All you need is:
Cardboard or Cardstock to die cut
Cheap overhead sheet (or flat clear plastic from packaging)
Your Nestabilities (or other dies) & machine, (or punches or paper templates.)
A permanent marker
Step 1) Cut shapes with your dies--one of all in each set of Nestabilities (or whatever dies you have)
You can use low quality cardstock for this. The cardboard that comes in Stampin' Up! designer series papers is perfect for this (especially since it's not acid free so it shouldn't be stored in with your papers anyhow.)
Step 2) Lay die cut shapes on transparency
Any transparency will do (or even plastic from packaging if you have some.)
White printer paper under your transparency helps you see your tracing.
Step 3) trace die cut shapes with permanent marker
Make doubles: I made two transparencies of each shape so I could layer them with each other, and see what they would look like die cut and layered (but without ever having to cut into paper.) :O) You could also layer templates of all your different shaped Nestabilities. Then, you can see how different shapes would look with each other: for instance, a square with a circle cut out of it or vice versa.
Scan & print multiples: If you want to make sets as gifts for stamping friends, you can scan them and print them on overhead/acetate sheets that are made for your printer. (Though these are more expensive.) Saves you tracing, and you could get all geeky and type labels & the measurements on in photo-editing software if you like.
If you save the die cut shapes you can punch holes in them, label them, & stick 'em on a ring. They are handy too...
If you like, you can write on your template and...
...label with the name of the Nestabilities style
...number the sizes (on the template & then on the Nesties themselves.)
...label with the diameter/measurements of the shape
...include the minimum size of paper piece that you need to use each die
...write which punches work well with them
...or even your favourite sets to use with them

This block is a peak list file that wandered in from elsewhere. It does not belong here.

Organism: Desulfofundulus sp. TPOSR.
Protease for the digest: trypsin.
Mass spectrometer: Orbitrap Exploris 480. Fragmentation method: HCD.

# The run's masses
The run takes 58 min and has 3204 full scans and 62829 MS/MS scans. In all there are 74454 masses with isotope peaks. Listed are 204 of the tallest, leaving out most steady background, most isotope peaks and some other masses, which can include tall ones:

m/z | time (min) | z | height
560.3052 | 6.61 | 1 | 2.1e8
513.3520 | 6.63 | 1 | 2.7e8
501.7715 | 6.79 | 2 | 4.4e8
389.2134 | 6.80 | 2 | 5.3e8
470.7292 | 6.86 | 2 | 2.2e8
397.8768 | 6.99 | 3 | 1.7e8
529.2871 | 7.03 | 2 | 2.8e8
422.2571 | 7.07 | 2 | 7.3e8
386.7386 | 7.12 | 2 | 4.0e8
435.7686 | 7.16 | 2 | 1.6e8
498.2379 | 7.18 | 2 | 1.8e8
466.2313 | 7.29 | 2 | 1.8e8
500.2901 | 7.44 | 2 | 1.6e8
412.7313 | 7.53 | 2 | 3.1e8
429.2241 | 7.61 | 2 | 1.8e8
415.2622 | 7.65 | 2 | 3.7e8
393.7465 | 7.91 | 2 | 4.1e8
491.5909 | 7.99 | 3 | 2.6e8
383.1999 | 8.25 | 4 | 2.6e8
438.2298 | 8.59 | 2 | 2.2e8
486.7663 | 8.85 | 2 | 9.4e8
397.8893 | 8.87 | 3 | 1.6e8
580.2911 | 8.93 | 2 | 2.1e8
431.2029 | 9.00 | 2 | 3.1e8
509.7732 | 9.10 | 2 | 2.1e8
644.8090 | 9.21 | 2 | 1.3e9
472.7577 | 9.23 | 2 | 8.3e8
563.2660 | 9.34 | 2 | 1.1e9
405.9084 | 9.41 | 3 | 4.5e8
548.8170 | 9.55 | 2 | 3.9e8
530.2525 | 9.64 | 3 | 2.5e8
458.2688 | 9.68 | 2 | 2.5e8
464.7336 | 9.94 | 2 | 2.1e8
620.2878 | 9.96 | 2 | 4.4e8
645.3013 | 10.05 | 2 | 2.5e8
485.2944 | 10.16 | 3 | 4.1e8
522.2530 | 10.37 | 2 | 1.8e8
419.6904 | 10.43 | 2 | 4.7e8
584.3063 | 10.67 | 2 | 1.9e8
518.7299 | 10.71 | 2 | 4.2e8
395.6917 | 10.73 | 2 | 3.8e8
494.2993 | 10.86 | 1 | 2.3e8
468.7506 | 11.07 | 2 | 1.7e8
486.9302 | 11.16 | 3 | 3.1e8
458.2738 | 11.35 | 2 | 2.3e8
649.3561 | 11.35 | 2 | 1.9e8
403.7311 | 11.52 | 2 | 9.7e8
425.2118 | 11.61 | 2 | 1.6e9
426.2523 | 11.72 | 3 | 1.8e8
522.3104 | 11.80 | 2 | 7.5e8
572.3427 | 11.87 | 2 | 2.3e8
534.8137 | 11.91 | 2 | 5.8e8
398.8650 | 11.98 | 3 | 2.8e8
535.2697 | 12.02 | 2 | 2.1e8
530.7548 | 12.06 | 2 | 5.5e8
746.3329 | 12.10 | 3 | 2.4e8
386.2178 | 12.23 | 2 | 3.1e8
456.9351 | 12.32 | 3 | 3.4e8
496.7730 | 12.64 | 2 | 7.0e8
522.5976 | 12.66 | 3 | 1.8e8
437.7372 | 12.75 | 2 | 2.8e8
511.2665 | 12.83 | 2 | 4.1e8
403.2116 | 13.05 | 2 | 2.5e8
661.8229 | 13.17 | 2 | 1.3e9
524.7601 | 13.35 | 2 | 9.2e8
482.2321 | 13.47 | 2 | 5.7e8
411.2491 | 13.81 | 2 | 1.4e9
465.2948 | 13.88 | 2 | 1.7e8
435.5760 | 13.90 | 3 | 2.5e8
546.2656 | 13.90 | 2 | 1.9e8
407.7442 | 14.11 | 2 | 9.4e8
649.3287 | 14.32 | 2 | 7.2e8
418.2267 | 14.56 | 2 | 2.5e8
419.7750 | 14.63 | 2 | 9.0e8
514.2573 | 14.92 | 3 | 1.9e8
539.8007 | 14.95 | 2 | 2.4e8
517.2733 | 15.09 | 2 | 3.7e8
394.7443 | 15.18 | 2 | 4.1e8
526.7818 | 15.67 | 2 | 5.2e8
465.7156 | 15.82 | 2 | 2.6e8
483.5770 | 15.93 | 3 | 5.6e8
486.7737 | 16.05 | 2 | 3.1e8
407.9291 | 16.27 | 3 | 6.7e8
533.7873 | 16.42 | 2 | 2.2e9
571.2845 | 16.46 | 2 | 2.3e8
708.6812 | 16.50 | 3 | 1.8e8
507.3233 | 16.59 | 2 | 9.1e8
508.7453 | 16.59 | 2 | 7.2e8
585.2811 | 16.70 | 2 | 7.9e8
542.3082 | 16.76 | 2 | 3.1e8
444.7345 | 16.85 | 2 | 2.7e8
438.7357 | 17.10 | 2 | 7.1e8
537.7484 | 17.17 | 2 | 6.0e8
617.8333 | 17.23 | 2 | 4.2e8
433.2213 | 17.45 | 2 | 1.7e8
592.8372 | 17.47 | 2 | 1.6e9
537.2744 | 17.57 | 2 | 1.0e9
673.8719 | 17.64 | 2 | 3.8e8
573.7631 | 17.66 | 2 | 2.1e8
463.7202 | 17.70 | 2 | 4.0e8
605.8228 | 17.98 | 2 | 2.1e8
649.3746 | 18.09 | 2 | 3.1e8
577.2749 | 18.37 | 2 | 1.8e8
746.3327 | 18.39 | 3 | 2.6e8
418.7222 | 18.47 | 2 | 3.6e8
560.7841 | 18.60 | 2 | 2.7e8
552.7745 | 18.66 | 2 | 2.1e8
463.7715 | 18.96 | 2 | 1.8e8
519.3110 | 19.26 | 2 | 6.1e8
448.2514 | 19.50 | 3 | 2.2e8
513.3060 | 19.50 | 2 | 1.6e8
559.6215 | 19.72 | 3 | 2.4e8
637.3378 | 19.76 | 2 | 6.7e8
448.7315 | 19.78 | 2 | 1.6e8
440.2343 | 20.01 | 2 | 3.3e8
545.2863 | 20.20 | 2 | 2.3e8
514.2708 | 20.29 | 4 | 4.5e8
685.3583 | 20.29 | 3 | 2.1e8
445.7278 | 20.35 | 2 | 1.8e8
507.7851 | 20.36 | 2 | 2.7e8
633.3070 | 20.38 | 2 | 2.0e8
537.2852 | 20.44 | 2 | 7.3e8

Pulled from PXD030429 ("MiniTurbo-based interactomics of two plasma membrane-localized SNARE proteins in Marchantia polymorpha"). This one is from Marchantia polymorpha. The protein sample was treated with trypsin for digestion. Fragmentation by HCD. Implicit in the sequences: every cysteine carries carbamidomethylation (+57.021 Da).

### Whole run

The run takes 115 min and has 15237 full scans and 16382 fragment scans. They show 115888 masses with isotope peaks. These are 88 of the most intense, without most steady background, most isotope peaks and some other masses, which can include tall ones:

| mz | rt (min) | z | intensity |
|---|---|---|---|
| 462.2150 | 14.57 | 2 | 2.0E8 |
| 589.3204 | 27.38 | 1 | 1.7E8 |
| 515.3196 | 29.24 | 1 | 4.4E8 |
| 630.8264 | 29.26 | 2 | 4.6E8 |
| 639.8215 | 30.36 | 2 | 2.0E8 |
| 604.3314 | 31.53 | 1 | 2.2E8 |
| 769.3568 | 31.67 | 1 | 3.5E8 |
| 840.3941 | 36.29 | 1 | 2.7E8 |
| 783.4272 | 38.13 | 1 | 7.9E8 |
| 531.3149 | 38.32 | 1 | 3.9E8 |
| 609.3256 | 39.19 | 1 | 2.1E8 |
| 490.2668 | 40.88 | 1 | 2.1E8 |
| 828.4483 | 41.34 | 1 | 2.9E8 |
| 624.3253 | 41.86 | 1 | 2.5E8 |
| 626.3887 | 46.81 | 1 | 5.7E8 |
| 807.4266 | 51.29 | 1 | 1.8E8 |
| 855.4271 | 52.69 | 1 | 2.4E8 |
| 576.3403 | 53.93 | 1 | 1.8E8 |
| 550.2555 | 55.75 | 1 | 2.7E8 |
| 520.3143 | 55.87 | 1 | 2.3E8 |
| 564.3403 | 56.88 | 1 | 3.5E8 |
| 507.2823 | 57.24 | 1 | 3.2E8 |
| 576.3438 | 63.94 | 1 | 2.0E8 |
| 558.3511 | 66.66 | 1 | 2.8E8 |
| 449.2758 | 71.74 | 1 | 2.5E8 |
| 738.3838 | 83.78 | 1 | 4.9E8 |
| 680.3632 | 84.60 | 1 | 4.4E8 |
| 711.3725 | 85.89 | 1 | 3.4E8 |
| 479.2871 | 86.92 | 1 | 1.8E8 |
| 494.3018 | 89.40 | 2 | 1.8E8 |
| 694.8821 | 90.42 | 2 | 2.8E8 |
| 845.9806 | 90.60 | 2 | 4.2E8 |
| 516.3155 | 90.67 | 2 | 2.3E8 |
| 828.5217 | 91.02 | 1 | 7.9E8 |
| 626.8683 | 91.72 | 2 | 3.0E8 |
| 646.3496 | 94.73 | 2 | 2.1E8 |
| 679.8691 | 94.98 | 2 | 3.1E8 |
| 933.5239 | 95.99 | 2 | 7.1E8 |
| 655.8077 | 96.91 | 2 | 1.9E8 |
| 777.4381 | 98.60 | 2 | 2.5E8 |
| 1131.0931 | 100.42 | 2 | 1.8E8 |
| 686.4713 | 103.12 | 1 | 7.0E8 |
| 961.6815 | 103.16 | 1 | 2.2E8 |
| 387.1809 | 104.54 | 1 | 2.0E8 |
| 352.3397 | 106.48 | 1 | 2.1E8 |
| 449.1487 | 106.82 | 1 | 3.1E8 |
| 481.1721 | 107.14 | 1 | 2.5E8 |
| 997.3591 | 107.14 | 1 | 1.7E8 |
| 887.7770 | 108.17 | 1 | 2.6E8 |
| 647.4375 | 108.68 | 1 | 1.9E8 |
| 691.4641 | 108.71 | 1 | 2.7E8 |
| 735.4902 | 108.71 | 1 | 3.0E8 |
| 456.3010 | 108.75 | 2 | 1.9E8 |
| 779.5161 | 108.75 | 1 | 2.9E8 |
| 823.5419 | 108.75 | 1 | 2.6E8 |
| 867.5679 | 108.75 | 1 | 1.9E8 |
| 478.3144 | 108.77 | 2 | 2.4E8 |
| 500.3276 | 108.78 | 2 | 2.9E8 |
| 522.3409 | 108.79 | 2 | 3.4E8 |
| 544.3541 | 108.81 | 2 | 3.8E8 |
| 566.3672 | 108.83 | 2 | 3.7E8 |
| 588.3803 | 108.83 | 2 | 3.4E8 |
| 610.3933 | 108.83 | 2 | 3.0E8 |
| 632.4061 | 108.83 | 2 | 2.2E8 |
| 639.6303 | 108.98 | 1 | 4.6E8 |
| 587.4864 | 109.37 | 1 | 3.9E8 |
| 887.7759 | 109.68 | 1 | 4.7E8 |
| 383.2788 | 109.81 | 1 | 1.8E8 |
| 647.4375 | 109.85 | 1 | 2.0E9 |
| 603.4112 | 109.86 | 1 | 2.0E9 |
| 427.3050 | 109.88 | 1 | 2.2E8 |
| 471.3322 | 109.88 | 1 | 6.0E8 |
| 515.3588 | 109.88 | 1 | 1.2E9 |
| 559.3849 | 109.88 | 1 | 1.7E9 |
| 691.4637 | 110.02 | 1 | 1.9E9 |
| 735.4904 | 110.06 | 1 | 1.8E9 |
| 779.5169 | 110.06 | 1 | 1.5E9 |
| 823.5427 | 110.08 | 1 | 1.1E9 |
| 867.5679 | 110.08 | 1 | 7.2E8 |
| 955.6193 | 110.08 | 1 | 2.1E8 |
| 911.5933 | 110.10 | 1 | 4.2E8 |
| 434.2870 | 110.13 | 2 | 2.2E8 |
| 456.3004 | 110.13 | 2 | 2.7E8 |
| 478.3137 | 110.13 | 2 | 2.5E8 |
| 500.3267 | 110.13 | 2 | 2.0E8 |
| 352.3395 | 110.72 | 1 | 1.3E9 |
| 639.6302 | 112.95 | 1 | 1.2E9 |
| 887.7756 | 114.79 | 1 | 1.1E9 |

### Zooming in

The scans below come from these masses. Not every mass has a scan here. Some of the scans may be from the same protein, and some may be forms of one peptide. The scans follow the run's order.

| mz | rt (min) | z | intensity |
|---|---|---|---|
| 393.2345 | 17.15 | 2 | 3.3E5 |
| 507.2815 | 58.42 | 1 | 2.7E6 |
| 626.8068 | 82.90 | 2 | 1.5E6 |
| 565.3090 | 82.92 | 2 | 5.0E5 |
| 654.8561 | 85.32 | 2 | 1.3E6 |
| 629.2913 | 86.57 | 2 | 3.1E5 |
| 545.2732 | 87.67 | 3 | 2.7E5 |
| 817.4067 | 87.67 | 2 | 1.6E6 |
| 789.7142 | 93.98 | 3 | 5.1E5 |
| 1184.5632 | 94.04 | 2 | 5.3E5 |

Image Framing: Lay over a stamped image, to see how the stamped shape will fit in Nestabilities
Image Selecting: Use to see how cropping portions of the stamp image would look if you were to select them with the die cut.
Framing, Omitting & Layer: Lay a couple of clear templates over each other atop a stamped image (and combine the die-cut cardstock shape too if you like) to see how how portions of the stamp would look if you...
...created a frame with the die cut (Where the black scallop lines on the acetate indicate)
...covered them (the white scallop made of cardstock)
...layered them (did all of the above)
...cut 'em out as a window (which would create a wreath like image cutting out where the white cardboard scallop is & framing where the black scallop line on the overhead shows)
Pattern Selecting: Lay the template over patterned paper (or stamped backgrounds) to see which portion you'd like to die cut
Embossed image selection: Lay the template on Cuttlebug/Big Shot embossed paper to see which area you'd like to die cut, OR better yet, lay it on the embossing folder itself then you can die cut your cardstock first & emboss it second (and no squishy the embossing) :O)
Use these templates to see how many (of the die size you need) will fit on a sheet of cardstock. This can help you estimate the amount of paper to buy or use for projects.
You can use them to lay over photos and see exactly what you'd capture with each die & then to see which die you'd like to use to make the mat(s).
You can use them to see what die cut shape might work on templates you're creating, as a part of it, or as a cut out in it.
Make clear templates of your favourite paper templates or patterns (or just sections of them.) Then, you can place the clear template over patterned or stamped papers to see how you'd like to cut. I would've never realized how cute that scallop in this Basic Grey Ambroisia paper is around the handle of this new bucket handbag template I'm workin' on, without this template thinger.
...how they work together or with other punches,
...where you'd like to punch out of patterned paper
... or where you'd like to punch out of stamped paper or images.
To make clear punch templates, you may want to punch thinner cardstock to make this template (I tried the cardboard from the DSP and it was too thick)